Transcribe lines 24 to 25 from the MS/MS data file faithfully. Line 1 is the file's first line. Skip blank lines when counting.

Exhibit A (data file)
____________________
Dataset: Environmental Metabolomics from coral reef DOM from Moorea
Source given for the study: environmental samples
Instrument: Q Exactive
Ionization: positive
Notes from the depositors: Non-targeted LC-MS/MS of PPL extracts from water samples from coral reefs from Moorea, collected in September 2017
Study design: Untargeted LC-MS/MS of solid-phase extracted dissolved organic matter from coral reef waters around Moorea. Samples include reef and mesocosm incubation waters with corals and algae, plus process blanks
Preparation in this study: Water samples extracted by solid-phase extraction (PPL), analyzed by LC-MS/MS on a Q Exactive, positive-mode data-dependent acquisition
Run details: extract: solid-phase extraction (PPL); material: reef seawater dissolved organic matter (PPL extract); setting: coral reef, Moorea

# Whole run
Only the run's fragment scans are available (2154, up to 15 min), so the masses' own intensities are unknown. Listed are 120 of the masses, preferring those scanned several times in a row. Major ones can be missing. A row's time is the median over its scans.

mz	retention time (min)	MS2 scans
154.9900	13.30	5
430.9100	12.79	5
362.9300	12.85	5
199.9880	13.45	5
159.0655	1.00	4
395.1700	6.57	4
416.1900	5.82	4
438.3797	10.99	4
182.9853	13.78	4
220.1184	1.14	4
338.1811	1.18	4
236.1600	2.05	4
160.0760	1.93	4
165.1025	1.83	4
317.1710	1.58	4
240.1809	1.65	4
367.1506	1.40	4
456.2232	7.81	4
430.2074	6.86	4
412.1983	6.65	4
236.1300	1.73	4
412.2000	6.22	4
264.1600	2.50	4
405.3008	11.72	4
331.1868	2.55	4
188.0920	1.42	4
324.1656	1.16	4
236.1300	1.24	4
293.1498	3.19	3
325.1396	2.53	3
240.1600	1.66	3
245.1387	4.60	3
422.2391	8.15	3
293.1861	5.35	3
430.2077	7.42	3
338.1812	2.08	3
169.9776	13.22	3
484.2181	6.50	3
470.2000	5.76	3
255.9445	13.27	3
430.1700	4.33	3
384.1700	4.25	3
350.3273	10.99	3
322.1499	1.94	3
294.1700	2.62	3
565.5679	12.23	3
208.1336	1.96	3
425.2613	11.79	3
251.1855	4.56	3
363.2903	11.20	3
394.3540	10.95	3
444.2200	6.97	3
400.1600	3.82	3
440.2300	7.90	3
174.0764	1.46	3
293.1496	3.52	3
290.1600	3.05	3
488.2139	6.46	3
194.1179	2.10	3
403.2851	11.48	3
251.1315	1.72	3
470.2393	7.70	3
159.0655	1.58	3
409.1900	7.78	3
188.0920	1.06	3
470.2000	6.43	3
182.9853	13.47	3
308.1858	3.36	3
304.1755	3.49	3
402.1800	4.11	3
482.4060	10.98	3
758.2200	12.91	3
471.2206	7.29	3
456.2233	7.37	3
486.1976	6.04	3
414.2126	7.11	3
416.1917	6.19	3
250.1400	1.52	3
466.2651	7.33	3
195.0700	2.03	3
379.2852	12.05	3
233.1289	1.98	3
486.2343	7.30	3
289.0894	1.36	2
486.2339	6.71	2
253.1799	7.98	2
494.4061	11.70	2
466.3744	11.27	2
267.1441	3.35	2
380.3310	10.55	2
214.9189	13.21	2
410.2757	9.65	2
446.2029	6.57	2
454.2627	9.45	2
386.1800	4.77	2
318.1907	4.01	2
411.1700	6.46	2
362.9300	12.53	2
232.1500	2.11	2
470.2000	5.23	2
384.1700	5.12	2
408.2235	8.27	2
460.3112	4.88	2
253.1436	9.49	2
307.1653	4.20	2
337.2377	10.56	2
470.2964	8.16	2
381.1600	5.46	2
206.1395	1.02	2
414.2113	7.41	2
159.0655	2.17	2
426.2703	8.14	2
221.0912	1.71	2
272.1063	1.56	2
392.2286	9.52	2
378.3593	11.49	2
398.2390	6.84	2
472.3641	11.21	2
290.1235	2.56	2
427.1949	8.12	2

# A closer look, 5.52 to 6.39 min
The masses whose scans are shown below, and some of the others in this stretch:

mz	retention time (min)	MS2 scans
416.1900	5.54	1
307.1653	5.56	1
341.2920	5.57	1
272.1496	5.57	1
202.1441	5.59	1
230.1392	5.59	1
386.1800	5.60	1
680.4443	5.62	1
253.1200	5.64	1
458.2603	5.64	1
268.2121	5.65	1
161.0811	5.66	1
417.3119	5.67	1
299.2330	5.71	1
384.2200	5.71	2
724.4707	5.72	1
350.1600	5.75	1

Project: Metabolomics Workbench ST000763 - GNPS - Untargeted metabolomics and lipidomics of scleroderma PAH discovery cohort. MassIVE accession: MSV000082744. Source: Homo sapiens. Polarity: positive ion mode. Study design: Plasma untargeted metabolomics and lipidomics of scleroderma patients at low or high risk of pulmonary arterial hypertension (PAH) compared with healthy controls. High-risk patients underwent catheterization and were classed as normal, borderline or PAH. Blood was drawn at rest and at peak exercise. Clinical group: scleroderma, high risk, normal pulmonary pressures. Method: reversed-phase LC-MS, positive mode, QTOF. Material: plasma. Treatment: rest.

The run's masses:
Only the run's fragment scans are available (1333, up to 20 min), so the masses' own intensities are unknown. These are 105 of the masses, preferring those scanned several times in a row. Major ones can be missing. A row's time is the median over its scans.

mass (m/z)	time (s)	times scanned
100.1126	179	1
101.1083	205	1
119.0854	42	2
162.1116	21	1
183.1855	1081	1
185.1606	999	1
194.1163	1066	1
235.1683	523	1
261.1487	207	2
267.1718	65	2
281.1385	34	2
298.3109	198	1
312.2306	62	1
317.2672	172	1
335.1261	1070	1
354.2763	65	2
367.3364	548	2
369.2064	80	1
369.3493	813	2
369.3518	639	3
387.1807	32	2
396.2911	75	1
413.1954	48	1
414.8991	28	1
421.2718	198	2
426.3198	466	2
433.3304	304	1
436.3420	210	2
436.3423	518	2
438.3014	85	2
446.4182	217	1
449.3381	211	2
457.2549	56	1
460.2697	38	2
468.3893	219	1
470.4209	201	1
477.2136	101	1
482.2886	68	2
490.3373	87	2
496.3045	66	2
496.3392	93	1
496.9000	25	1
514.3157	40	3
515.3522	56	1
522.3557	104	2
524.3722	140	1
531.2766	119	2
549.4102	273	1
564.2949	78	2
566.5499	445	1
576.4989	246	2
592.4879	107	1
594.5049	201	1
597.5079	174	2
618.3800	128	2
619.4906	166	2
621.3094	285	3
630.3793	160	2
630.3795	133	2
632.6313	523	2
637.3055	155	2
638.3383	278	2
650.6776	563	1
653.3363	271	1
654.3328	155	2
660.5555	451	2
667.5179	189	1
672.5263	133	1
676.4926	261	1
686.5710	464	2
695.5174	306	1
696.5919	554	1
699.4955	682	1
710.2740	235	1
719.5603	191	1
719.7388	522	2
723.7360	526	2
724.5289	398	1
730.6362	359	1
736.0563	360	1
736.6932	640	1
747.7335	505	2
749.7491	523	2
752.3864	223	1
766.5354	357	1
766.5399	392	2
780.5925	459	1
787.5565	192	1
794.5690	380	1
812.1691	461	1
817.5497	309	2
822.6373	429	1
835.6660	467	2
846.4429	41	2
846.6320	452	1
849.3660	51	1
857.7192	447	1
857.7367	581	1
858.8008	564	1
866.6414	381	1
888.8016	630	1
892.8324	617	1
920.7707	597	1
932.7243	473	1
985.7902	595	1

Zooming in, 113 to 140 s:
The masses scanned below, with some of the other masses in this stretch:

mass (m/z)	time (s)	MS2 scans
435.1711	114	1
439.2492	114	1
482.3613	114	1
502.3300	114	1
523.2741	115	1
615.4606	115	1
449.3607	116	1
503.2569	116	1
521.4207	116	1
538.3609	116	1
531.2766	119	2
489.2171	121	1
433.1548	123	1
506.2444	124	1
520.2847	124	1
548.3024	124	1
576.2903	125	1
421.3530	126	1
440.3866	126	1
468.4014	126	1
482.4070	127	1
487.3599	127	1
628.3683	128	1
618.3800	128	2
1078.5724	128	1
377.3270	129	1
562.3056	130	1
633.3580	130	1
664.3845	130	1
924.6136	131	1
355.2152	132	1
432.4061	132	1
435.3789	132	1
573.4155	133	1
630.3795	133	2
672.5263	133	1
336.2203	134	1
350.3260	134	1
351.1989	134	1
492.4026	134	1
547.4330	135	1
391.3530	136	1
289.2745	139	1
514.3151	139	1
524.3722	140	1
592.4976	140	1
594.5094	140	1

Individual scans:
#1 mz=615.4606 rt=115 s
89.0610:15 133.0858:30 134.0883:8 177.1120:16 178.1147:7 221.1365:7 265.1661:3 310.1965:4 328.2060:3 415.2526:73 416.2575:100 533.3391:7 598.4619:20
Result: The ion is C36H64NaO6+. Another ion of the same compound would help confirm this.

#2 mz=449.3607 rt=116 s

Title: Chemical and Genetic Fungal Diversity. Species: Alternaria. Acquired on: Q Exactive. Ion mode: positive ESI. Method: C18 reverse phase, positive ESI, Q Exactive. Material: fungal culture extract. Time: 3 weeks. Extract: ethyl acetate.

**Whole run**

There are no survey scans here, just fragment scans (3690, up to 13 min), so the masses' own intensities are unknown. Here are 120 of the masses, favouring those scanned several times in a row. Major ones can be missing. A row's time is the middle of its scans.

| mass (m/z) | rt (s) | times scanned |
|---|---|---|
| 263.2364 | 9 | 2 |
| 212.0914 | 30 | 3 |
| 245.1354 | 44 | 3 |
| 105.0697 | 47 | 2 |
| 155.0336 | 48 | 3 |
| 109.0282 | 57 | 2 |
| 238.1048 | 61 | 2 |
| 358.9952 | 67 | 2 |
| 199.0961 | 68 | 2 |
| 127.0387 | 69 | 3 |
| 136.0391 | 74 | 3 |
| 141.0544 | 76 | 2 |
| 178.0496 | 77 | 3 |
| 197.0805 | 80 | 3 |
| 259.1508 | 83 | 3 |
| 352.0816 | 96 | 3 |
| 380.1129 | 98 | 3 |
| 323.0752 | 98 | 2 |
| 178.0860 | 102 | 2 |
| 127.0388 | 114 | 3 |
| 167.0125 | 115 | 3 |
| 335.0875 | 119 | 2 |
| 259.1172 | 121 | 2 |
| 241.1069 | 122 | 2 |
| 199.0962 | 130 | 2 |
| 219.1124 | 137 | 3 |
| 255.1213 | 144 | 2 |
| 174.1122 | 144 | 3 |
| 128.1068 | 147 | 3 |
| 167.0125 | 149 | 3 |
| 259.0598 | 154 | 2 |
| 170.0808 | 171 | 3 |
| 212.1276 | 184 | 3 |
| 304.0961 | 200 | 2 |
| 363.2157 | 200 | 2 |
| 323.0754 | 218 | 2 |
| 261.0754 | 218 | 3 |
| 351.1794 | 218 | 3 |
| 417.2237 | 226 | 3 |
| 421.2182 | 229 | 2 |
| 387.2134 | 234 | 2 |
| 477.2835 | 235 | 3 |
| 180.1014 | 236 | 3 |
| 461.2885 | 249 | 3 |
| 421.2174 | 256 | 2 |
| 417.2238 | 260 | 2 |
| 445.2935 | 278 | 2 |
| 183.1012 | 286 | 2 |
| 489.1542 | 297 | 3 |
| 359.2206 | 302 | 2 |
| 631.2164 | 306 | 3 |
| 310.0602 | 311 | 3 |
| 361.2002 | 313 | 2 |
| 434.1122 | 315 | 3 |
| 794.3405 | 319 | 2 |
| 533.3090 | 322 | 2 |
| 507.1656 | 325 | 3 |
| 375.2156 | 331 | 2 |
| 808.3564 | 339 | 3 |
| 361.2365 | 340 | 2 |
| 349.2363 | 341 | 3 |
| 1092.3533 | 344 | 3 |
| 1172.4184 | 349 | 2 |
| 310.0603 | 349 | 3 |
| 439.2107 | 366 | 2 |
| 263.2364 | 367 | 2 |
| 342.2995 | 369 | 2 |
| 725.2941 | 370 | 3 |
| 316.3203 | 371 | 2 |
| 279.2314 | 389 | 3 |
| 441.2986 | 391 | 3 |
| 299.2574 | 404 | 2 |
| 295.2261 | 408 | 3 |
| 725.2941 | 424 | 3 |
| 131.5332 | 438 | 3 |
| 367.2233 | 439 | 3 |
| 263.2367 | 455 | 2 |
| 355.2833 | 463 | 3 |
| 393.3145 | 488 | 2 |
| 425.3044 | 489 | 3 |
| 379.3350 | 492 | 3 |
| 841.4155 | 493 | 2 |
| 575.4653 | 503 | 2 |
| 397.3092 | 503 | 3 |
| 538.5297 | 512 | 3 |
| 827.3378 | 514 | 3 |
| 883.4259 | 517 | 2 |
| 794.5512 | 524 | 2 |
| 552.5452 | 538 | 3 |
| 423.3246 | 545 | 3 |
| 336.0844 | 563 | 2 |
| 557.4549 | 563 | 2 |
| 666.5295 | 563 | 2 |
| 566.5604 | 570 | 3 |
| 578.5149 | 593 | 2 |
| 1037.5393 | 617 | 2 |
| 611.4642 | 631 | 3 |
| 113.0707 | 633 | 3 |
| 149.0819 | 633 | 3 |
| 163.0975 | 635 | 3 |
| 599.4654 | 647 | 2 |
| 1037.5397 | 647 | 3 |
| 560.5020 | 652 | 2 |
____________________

160.0760	1.93	4
165.1025	1.83	4